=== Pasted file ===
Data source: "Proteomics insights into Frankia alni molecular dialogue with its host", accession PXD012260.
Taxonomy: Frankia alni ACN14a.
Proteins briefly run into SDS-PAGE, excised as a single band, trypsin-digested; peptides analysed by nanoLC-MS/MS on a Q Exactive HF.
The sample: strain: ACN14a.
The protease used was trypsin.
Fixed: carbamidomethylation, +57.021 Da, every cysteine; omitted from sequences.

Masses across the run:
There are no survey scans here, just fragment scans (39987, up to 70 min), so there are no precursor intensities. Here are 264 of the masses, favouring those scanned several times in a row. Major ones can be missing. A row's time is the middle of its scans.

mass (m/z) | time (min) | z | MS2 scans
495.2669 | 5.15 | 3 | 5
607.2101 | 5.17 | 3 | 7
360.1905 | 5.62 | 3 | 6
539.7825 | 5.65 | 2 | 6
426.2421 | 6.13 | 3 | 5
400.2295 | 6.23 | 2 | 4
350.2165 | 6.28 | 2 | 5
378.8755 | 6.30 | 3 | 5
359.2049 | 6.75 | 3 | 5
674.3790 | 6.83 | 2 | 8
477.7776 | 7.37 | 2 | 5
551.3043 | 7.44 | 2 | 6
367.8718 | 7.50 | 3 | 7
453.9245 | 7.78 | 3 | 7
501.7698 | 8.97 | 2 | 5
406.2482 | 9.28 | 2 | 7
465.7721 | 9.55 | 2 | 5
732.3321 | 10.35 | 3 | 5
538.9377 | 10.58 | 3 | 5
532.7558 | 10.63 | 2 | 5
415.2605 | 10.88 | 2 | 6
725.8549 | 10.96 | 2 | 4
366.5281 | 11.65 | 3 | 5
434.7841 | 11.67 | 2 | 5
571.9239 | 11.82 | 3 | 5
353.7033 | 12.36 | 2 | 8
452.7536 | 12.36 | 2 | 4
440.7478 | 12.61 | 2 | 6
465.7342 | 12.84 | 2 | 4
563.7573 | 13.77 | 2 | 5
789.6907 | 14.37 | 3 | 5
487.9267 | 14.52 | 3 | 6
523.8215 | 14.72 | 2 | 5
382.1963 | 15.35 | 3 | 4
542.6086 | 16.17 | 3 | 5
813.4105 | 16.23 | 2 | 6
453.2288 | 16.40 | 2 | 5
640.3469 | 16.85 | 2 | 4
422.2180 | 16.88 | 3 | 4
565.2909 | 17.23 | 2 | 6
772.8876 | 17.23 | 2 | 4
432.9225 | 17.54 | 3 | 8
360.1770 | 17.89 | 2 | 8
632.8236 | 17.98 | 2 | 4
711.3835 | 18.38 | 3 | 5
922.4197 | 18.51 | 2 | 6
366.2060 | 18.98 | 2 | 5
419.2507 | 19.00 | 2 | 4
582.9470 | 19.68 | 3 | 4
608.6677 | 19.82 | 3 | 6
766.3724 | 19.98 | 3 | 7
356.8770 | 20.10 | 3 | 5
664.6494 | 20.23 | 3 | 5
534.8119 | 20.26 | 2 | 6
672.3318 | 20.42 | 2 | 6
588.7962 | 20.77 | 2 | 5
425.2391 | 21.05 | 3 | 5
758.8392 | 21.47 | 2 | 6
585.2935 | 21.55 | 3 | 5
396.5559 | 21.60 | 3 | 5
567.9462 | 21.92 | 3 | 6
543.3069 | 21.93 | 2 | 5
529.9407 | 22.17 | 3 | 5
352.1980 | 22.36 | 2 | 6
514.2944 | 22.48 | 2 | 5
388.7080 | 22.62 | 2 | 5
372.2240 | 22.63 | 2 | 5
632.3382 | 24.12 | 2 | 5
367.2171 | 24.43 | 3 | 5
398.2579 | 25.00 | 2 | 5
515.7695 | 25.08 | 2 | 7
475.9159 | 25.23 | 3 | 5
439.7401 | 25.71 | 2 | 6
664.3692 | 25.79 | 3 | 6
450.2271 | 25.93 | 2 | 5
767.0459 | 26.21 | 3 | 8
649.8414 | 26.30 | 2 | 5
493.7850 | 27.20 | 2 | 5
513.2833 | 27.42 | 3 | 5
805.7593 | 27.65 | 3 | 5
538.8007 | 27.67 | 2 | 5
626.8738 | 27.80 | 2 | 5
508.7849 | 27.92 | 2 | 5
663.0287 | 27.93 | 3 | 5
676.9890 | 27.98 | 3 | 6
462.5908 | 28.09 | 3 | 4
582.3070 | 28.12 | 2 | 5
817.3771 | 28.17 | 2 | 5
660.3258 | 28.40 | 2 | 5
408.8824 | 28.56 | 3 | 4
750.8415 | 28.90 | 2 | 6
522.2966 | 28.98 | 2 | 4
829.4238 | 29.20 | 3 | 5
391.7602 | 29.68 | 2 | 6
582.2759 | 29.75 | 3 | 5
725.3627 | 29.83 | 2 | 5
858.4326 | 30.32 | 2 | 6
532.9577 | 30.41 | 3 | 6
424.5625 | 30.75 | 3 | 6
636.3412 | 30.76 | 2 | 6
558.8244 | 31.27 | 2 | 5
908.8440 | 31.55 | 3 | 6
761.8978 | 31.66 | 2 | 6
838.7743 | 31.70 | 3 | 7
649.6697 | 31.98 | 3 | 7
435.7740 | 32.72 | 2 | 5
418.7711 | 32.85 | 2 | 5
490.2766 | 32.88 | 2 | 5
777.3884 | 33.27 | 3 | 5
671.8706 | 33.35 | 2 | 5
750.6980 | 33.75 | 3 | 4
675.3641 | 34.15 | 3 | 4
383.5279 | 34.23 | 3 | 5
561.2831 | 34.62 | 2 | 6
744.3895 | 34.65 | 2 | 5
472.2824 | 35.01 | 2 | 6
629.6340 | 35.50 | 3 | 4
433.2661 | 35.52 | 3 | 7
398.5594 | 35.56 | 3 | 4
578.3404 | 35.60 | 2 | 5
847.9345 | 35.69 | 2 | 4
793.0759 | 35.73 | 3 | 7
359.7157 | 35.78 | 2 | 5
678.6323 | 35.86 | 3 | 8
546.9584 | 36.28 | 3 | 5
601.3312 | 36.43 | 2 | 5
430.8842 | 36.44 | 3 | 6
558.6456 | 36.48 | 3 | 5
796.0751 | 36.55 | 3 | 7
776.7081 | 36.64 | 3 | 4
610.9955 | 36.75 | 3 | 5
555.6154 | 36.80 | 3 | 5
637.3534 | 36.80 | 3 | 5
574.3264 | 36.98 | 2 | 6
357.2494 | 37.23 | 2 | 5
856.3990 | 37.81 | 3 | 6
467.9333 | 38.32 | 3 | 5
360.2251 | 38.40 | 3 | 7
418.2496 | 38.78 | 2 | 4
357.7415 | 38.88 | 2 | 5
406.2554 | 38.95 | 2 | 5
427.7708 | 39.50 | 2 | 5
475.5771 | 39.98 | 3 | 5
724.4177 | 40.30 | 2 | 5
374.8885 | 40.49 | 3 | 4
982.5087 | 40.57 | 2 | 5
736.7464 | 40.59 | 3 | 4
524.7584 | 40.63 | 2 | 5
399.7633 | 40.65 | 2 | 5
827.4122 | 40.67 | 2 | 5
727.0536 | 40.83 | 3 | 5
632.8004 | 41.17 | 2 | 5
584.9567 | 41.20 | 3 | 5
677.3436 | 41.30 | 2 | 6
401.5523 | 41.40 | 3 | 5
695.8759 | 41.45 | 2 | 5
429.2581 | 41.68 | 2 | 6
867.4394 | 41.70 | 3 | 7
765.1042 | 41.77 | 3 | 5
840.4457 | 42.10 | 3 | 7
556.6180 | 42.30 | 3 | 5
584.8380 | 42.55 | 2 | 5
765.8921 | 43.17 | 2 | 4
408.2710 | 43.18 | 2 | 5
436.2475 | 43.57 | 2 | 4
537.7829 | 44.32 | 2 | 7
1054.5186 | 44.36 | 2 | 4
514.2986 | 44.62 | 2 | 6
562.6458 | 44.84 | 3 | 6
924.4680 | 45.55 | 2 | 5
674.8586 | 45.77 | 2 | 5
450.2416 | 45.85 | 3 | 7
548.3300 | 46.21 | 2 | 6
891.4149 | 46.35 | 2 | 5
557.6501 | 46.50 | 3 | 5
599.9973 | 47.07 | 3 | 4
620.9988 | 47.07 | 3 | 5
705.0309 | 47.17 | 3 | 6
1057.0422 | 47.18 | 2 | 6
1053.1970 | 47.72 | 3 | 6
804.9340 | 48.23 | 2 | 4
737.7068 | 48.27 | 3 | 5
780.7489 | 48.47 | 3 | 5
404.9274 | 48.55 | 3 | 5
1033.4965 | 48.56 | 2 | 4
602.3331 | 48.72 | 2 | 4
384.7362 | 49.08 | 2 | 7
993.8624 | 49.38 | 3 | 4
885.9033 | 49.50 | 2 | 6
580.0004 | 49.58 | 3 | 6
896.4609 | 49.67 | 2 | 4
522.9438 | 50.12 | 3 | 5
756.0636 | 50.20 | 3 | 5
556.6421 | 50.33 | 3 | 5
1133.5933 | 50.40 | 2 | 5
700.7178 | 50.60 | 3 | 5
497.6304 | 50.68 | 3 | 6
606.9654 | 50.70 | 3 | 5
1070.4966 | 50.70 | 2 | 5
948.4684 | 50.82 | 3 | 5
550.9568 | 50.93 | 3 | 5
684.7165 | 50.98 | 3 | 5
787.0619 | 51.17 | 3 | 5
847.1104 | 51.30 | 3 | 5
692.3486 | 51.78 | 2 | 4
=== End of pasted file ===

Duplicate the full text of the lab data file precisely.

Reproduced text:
Data source: "Proteomics insights into Frankia alni molecular dialogue with its host", accession PXD012260.
Taxonomy: Frankia alni ACN14a.
Proteins briefly run into SDS-PAGE, excised as a single band, trypsin-digested; peptides analysed by nanoLC-MS/MS on a Q Exactive HF.
The sample: strain: ACN14a.
The protease used was trypsin.
Fixed: carbamidomethylation, +57.021 Da, every cysteine; omitted from sequences.

Masses across the run:
There are no survey scans here, just fragment scans (39987, up to 70 min), so there are no precursor intensities. Here are 264 of the masses, favouring those scanned several times in a row. Major ones can be missing. A row's time is the middle of its scans.

mass (m/z) | time (min) | z | MS2 scans
495.2669 | 5.15 | 3 | 5
607.2101 | 5.17 | 3 | 7
360.1905 | 5.62 | 3 | 6
539.7825 | 5.65 | 2 | 6
426.2421 | 6.13 | 3 | 5
400.2295 | 6.23 | 2 | 4
350.2165 | 6.28 | 2 | 5
378.8755 | 6.30 | 3 | 5
359.2049 | 6.75 | 3 | 5
674.3790 | 6.83 | 2 | 8
477.7776 | 7.37 | 2 | 5
551.3043 | 7.44 | 2 | 6
367.8718 | 7.50 | 3 | 7
453.9245 | 7.78 | 3 | 7
501.7698 | 8.97 | 2 | 5
406.2482 | 9.28 | 2 | 7
465.7721 | 9.55 | 2 | 5
732.3321 | 10.35 | 3 | 5
538.9377 | 10.58 | 3 | 5
532.7558 | 10.63 | 2 | 5
415.2605 | 10.88 | 2 | 6
725.8549 | 10.96 | 2 | 4
366.5281 | 11.65 | 3 | 5
434.7841 | 11.67 | 2 | 5
571.9239 | 11.82 | 3 | 5
353.7033 | 12.36 | 2 | 8
452.7536 | 12.36 | 2 | 4
440.7478 | 12.61 | 2 | 6
465.7342 | 12.84 | 2 | 4
563.7573 | 13.77 | 2 | 5
789.6907 | 14.37 | 3 | 5
487.9267 | 14.52 | 3 | 6
523.8215 | 14.72 | 2 | 5
382.1963 | 15.35 | 3 | 4
542.6086 | 16.17 | 3 | 5
813.4105 | 16.23 | 2 | 6
453.2288 | 16.40 | 2 | 5
640.3469 | 16.85 | 2 | 4
422.2180 | 16.88 | 3 | 4
565.2909 | 17.23 | 2 | 6
772.8876 | 17.23 | 2 | 4
432.9225 | 17.54 | 3 | 8
360.1770 | 17.89 | 2 | 8
632.8236 | 17.98 | 2 | 4
711.3835 | 18.38 | 3 | 5
922.4197 | 18.51 | 2 | 6
366.2060 | 18.98 | 2 | 5
419.2507 | 19.00 | 2 | 4
582.9470 | 19.68 | 3 | 4
608.6677 | 19.82 | 3 | 6
766.3724 | 19.98 | 3 | 7
356.8770 | 20.10 | 3 | 5
664.6494 | 20.23 | 3 | 5
534.8119 | 20.26 | 2 | 6
672.3318 | 20.42 | 2 | 6
588.7962 | 20.77 | 2 | 5
425.2391 | 21.05 | 3 | 5
758.8392 | 21.47 | 2 | 6
585.2935 | 21.55 | 3 | 5
396.5559 | 21.60 | 3 | 5
567.9462 | 21.92 | 3 | 6
543.3069 | 21.93 | 2 | 5
529.9407 | 22.17 | 3 | 5
352.1980 | 22.36 | 2 | 6
514.2944 | 22.48 | 2 | 5
388.7080 | 22.62 | 2 | 5
372.2240 | 22.63 | 2 | 5
632.3382 | 24.12 | 2 | 5
367.2171 | 24.43 | 3 | 5
398.2579 | 25.00 | 2 | 5
515.7695 | 25.08 | 2 | 7
475.9159 | 25.23 | 3 | 5
439.7401 | 25.71 | 2 | 6
664.3692 | 25.79 | 3 | 6
450.2271 | 25.93 | 2 | 5
767.0459 | 26.21 | 3 | 8
649.8414 | 26.30 | 2 | 5
493.7850 | 27.20 | 2 | 5
513.2833 | 27.42 | 3 | 5
805.7593 | 27.65 | 3 | 5
538.8007 | 27.67 | 2 | 5
626.8738 | 27.80 | 2 | 5
508.7849 | 27.92 | 2 | 5
663.0287 | 27.93 | 3 | 5
676.9890 | 27.98 | 3 | 6
462.5908 | 28.09 | 3 | 4
582.3070 | 28.12 | 2 | 5
817.3771 | 28.17 | 2 | 5
660.3258 | 28.40 | 2 | 5
408.8824 | 28.56 | 3 | 4
750.8415 | 28.90 | 2 | 6
522.2966 | 28.98 | 2 | 4
829.4238 | 29.20 | 3 | 5
391.7602 | 29.68 | 2 | 6
582.2759 | 29.75 | 3 | 5
725.3627 | 29.83 | 2 | 5
858.4326 | 30.32 | 2 | 6
532.9577 | 30.41 | 3 | 6
424.5625 | 30.75 | 3 | 6
636.3412 | 30.76 | 2 | 6
558.8244 | 31.27 | 2 | 5
908.8440 | 31.55 | 3 | 6
761.8978 | 31.66 | 2 | 6
838.7743 | 31.70 | 3 | 7
649.6697 | 31.98 | 3 | 7
435.7740 | 32.72 | 2 | 5
418.7711 | 32.85 | 2 | 5
490.2766 | 32.88 | 2 | 5
777.3884 | 33.27 | 3 | 5
671.8706 | 33.35 | 2 | 5
750.6980 | 33.75 | 3 | 4
675.3641 | 34.15 | 3 | 4
383.5279 | 34.23 | 3 | 5
561.2831 | 34.62 | 2 | 6
744.3895 | 34.65 | 2 | 5
472.2824 | 35.01 | 2 | 6
629.6340 | 35.50 | 3 | 4
433.2661 | 35.52 | 3 | 7
398.5594 | 35.56 | 3 | 4
578.3404 | 35.60 | 2 | 5
847.9345 | 35.69 | 2 | 4
793.0759 | 35.73 | 3 | 7
359.7157 | 35.78 | 2 | 5
678.6323 | 35.86 | 3 | 8
546.9584 | 36.28 | 3 | 5
601.3312 | 36.43 | 2 | 5
430.8842 | 36.44 | 3 | 6
558.6456 | 36.48 | 3 | 5
796.0751 | 36.55 | 3 | 7
776.7081 | 36.64 | 3 | 4
610.9955 | 36.75 | 3 | 5
555.6154 | 36.80 | 3 | 5
637.3534 | 36.80 | 3 | 5
574.3264 | 36.98 | 2 | 6
357.2494 | 37.23 | 2 | 5
856.3990 | 37.81 | 3 | 6
467.9333 | 38.32 | 3 | 5
360.2251 | 38.40 | 3 | 7
418.2496 | 38.78 | 2 | 4
357.7415 | 38.88 | 2 | 5
406.2554 | 38.95 | 2 | 5
427.7708 | 39.50 | 2 | 5
475.5771 | 39.98 | 3 | 5
724.4177 | 40.30 | 2 | 5
374.8885 | 40.49 | 3 | 4
982.5087 | 40.57 | 2 | 5
736.7464 | 40.59 | 3 | 4
524.7584 | 40.63 | 2 | 5
399.7633 | 40.65 | 2 | 5
827.4122 | 40.67 | 2 | 5
727.0536 | 40.83 | 3 | 5
632.8004 | 41.17 | 2 | 5
584.9567 | 41.20 | 3 | 5
677.3436 | 41.30 | 2 | 6
401.5523 | 41.40 | 3 | 5
695.8759 | 41.45 | 2 | 5
429.2581 | 41.68 | 2 | 6
867.4394 | 41.70 | 3 | 7
765.1042 | 41.77 | 3 | 5
840.4457 | 42.10 | 3 | 7
556.6180 | 42.30 | 3 | 5
584.8380 | 42.55 | 2 | 5
765.8921 | 43.17 | 2 | 4
408.2710 | 43.18 | 2 | 5
436.2475 | 43.57 | 2 | 4
537.7829 | 44.32 | 2 | 7
1054.5186 | 44.36 | 2 | 4
514.2986 | 44.62 | 2 | 6
562.6458 | 44.84 | 3 | 6
924.4680 | 45.55 | 2 | 5
674.8586 | 45.77 | 2 | 5
450.2416 | 45.85 | 3 | 7
548.3300 | 46.21 | 2 | 6
891.4149 | 46.35 | 2 | 5
557.6501 | 46.50 | 3 | 5
599.9973 | 47.07 | 3 | 4
620.9988 | 47.07 | 3 | 5
705.0309 | 47.17 | 3 | 6
1057.0422 | 47.18 | 2 | 6
1053.1970 | 47.72 | 3 | 6
804.9340 | 48.23 | 2 | 4
737.7068 | 48.27 | 3 | 5
780.7489 | 48.47 | 3 | 5
404.9274 | 48.55 | 3 | 5
1033.4965 | 48.56 | 2 | 4
602.3331 | 48.72 | 2 | 4
384.7362 | 49.08 | 2 | 7
993.8624 | 49.38 | 3 | 4
885.9033 | 49.50 | 2 | 6
580.0004 | 49.58 | 3 | 6
896.4609 | 49.67 | 2 | 4
522.9438 | 50.12 | 3 | 5
756.0636 | 50.20 | 3 | 5
556.6421 | 50.33 | 3 | 5
1133.5933 | 50.40 | 2 | 5
700.7178 | 50.60 | 3 | 5
497.6304 | 50.68 | 3 | 6
606.9654 | 50.70 | 3 | 5
1070.4966 | 50.70 | 2 | 5
948.4684 | 50.82 | 3 | 5
550.9568 | 50.93 | 3 | 5
684.7165 | 50.98 | 3 | 5
787.0619 | 51.17 | 3 | 5
847.1104 | 51.30 | 3 | 5
692.3486 | 51.78 | 2 | 4